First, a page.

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Hundreds mourn at Evansdale girl's burial
EVANSDALE VICTIM

Hundreds mourn at Evansdale girl's burial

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WATERLOO, Iowa — It’s a hard road and the way forward is uncertain, but the burial Saturday of Elizabeth Collins showed that support for her family has not faded.

Nearly 200 people attended the burial, more than nine months after the girl went missing from her hometown of Evansdale.

Elizabeth and her cousin, Lyric Cook-Morrissey, 9 and 10, respectively, disappeared in July and were found dead in December. Their killer has not been caught.

“What we are going through today, we’re not sure how it goes. We try, we keep going, we hope, we persevere, we walk on,” the Rev. Chris Reeves said during the ceremony.

It was not a day that will end anything for Elizabeth’s parents, Drew and Heather Collins. Heather Collins said she believes the burial is a more vital step for Elizabeth’s siblings, Kelly, Amber and Callie.

“I think this is important for them, this is more for closure for them. For us, I don’t think there will be closure until the person is found, really,” she said after the service.

Rainy, drab weather gave way to a comfortable, yet cloudy, day as people arrived for the service. By the end, the sun had come out before dozens of pink and purple balloons were released to fly toward the heavens. After the 20-minute ceremony, laughter could be heard from the many small children in attendance. Young girls in pretty pink dresses collected flowers and little boys talked of the cartoon character SpongeBob Squarepants.

As the children dispersed about the lush green lawns at Waterloo Memorial Park Cemetery, Heather and Drew Collins took time to greet each and every person who lined up to give their condolences. Drew Collins took a moment with Elizabeth’s close friend, Gabrielle Engel, placing their hands on the casket.

Adonnis Hill, the father of Donnisha Hill, who was murdered in 2006 at the age of 13, gave the family words of encouragement. Hill has grown close to the Collins family as they have shared support and a quest for justice on behalf of the girls.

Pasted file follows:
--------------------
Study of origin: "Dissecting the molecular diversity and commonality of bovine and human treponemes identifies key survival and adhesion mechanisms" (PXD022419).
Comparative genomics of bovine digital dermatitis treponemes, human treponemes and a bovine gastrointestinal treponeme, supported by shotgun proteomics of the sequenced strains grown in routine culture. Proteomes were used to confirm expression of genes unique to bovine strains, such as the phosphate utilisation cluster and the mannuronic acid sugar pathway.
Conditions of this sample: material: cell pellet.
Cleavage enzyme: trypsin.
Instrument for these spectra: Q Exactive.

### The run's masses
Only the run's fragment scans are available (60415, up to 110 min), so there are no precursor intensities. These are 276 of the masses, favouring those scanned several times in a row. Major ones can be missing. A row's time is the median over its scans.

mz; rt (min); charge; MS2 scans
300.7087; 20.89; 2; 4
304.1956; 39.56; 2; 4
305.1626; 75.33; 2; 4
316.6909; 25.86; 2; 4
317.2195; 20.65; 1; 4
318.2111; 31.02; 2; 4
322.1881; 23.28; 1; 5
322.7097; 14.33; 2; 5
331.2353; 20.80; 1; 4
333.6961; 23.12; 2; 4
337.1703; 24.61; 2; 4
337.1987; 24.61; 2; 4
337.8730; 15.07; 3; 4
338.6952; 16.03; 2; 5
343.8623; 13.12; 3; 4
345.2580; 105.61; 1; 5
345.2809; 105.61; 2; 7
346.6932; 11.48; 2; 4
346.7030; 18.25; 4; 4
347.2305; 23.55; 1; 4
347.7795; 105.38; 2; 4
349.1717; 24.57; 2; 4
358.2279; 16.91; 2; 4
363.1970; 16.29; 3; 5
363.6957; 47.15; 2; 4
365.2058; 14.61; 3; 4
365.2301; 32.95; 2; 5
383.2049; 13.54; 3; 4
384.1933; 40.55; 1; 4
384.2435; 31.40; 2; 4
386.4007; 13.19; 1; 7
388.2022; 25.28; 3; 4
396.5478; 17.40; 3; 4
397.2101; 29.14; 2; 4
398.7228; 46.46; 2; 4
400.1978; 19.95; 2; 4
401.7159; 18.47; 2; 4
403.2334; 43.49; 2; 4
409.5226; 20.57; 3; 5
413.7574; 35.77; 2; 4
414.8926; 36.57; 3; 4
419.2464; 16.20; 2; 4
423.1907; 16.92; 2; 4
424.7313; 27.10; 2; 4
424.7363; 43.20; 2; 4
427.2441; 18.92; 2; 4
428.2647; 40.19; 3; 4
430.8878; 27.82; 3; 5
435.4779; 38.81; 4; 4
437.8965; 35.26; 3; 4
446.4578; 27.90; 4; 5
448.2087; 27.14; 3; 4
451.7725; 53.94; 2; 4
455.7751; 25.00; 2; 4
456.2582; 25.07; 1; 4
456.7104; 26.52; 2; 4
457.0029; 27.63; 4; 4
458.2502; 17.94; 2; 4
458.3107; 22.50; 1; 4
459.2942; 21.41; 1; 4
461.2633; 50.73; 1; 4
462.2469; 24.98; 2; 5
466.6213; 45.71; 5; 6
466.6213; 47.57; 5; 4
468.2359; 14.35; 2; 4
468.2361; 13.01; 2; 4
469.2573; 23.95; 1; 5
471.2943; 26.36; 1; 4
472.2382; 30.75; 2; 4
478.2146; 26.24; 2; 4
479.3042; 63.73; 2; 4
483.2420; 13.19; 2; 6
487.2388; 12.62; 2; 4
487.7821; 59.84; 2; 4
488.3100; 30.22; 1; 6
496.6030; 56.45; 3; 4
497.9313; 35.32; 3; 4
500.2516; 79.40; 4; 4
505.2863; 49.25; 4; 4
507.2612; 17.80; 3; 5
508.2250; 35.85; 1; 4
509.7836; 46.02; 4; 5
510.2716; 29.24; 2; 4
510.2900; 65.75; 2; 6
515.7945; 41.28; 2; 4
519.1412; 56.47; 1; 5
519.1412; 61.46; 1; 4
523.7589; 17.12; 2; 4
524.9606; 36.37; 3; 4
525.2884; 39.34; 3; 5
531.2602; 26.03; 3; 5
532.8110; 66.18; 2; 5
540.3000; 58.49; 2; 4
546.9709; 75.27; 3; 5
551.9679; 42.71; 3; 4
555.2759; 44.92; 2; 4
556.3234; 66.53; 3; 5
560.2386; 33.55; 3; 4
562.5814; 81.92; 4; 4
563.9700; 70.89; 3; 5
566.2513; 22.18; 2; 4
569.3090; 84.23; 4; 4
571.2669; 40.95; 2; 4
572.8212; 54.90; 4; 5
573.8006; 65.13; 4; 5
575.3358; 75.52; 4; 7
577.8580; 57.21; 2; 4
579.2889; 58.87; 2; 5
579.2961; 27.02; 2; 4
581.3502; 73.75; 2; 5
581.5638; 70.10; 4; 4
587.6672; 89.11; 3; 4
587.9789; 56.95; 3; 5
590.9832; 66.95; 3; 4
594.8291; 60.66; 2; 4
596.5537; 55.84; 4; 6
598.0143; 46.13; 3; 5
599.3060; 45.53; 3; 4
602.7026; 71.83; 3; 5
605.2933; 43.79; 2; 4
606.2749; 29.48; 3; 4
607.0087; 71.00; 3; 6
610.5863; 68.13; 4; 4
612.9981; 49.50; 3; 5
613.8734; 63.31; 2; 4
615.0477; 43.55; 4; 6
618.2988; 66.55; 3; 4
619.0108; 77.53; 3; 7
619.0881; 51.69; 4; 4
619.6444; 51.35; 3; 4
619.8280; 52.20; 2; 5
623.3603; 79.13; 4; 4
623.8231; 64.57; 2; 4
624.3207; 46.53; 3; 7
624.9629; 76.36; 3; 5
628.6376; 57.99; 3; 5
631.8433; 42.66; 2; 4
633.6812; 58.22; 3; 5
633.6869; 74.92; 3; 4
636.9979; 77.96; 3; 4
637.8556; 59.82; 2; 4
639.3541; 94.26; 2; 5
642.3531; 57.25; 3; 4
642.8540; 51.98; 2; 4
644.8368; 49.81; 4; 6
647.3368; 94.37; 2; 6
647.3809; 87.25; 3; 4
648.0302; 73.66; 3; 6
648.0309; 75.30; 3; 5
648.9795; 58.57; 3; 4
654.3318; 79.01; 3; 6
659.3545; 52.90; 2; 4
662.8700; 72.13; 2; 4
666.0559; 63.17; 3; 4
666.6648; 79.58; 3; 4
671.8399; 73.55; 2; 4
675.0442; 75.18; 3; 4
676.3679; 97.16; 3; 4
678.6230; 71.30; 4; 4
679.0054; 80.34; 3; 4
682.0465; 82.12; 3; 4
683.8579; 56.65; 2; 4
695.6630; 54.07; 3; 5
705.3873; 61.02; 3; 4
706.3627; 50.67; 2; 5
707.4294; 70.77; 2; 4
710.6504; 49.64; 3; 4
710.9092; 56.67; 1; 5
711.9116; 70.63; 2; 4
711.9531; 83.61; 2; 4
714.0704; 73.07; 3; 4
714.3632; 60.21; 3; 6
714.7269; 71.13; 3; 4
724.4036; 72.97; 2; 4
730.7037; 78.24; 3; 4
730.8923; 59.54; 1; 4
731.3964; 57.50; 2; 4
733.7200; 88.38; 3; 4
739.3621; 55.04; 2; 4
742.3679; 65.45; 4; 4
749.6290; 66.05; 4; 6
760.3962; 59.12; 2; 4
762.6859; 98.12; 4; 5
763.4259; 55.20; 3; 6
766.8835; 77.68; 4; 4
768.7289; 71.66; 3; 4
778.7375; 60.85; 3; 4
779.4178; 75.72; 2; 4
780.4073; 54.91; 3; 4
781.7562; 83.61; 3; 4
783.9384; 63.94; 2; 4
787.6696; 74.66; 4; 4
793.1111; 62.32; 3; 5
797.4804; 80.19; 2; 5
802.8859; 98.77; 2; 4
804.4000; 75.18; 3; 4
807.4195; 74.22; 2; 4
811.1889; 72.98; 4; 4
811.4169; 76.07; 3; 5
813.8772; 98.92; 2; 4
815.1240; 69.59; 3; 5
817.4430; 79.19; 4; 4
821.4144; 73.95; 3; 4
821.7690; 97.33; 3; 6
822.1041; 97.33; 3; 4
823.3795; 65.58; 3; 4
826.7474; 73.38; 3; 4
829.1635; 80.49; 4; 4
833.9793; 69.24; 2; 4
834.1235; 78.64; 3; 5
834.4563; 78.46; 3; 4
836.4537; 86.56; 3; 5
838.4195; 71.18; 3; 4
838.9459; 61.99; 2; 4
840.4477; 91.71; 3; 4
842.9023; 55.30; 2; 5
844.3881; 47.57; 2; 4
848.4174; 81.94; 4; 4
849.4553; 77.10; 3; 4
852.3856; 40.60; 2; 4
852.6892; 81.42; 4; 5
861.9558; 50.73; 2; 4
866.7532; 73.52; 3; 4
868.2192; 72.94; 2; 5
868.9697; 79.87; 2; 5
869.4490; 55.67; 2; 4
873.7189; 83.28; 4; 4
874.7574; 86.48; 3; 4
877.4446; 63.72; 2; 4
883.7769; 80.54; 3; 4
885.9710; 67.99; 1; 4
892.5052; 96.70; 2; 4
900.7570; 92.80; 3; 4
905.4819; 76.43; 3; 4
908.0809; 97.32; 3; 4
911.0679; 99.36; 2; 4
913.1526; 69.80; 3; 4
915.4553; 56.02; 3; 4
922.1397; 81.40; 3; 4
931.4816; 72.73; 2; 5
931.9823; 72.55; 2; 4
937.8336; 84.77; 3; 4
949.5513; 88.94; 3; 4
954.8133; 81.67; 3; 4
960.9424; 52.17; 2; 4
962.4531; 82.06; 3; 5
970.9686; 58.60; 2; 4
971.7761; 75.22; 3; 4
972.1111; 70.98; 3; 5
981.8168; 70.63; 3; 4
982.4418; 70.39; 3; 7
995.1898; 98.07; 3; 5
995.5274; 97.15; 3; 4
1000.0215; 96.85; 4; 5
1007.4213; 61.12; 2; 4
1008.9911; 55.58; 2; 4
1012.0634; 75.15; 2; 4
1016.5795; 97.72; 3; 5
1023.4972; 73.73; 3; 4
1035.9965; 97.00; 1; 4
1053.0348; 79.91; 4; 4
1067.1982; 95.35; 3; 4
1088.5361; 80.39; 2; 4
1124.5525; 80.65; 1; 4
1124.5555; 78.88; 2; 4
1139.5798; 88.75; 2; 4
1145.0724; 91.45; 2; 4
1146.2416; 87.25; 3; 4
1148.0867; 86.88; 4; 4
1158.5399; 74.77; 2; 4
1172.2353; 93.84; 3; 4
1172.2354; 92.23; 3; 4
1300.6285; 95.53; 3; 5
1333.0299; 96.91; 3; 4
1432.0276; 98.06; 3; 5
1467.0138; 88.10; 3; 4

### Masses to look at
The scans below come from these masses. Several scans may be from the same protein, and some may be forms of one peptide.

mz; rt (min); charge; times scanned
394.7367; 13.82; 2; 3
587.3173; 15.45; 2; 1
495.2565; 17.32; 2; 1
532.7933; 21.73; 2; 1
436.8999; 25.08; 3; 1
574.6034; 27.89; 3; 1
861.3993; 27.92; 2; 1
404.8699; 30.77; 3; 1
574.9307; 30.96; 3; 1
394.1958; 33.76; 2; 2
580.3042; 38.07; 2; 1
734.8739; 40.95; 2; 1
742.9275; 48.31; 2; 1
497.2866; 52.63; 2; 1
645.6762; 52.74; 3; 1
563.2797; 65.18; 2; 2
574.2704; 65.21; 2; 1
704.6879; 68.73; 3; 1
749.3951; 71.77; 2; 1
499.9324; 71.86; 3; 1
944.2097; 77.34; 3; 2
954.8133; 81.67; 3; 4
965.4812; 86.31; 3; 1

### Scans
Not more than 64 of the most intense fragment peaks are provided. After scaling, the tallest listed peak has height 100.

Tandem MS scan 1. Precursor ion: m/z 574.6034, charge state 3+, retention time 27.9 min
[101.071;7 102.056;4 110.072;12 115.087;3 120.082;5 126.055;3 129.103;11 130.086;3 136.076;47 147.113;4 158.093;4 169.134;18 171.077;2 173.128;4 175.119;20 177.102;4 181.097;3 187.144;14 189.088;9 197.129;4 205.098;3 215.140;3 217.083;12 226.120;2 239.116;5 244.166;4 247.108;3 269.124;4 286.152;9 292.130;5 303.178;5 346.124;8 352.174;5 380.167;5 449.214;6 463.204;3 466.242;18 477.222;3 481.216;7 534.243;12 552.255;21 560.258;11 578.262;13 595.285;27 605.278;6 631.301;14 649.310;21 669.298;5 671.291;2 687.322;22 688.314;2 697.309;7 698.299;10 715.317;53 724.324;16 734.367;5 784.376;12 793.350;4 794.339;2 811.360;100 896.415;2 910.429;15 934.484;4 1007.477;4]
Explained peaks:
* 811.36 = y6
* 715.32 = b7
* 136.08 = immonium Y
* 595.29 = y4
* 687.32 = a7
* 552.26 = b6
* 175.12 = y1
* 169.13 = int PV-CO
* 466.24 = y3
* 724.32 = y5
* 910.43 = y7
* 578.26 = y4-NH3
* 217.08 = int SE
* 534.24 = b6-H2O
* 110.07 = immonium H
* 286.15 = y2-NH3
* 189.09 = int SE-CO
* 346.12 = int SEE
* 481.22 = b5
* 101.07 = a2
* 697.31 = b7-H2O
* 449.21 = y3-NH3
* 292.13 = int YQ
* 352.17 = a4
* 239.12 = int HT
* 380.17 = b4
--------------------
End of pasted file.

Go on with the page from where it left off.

“We just try to keep each other above water, keep our thoughts clean. There’s a lot of prayer,” Hill said.

His advice for Drew Collins was to do a lot of fishing.

“My grandmother used to tell me fishing is like casting your troubles to the Lord. It gets rid of a lot of stress. It’s about patience. If he has enough patience, he will get his answers,” Hill said.

Elizabeth Collins was laid to rest in a wooden casket, placed inside a burial vault painted pink.

Pastor Reeves is a longtime friend of the Collins family and knew Elizabeth all her life. He spoke of the joy she spread, how she loved to sing and how still pictures show her tilting head.

“There’s a sense of finality in a funeral. It’s also a beginning. Now this door is closed, but a new door is open. How do I walk this out? We have to face a new day. The memories are going to be there,” Reeves said.

He also noted that the Collins family has always been generous and how their extensive network of friends and family has helped them through the ordeal, as has their religious faith.

An inscription on Elizabeth Collins’s gravestone reads, “You’re always in our hearts,” and “you’ll always be daddy’s little girl.”

Drew and Heather Collins have been active in seeking justice for their daughter, but also in doing what they can to prevent future tragedies.

“For us, we’re just going to continue to make things better for children and other families. We’re going to work on the Amber Alert to change that in Iowa,” Heather Collins said. “We’re just trying to make things better for other people.”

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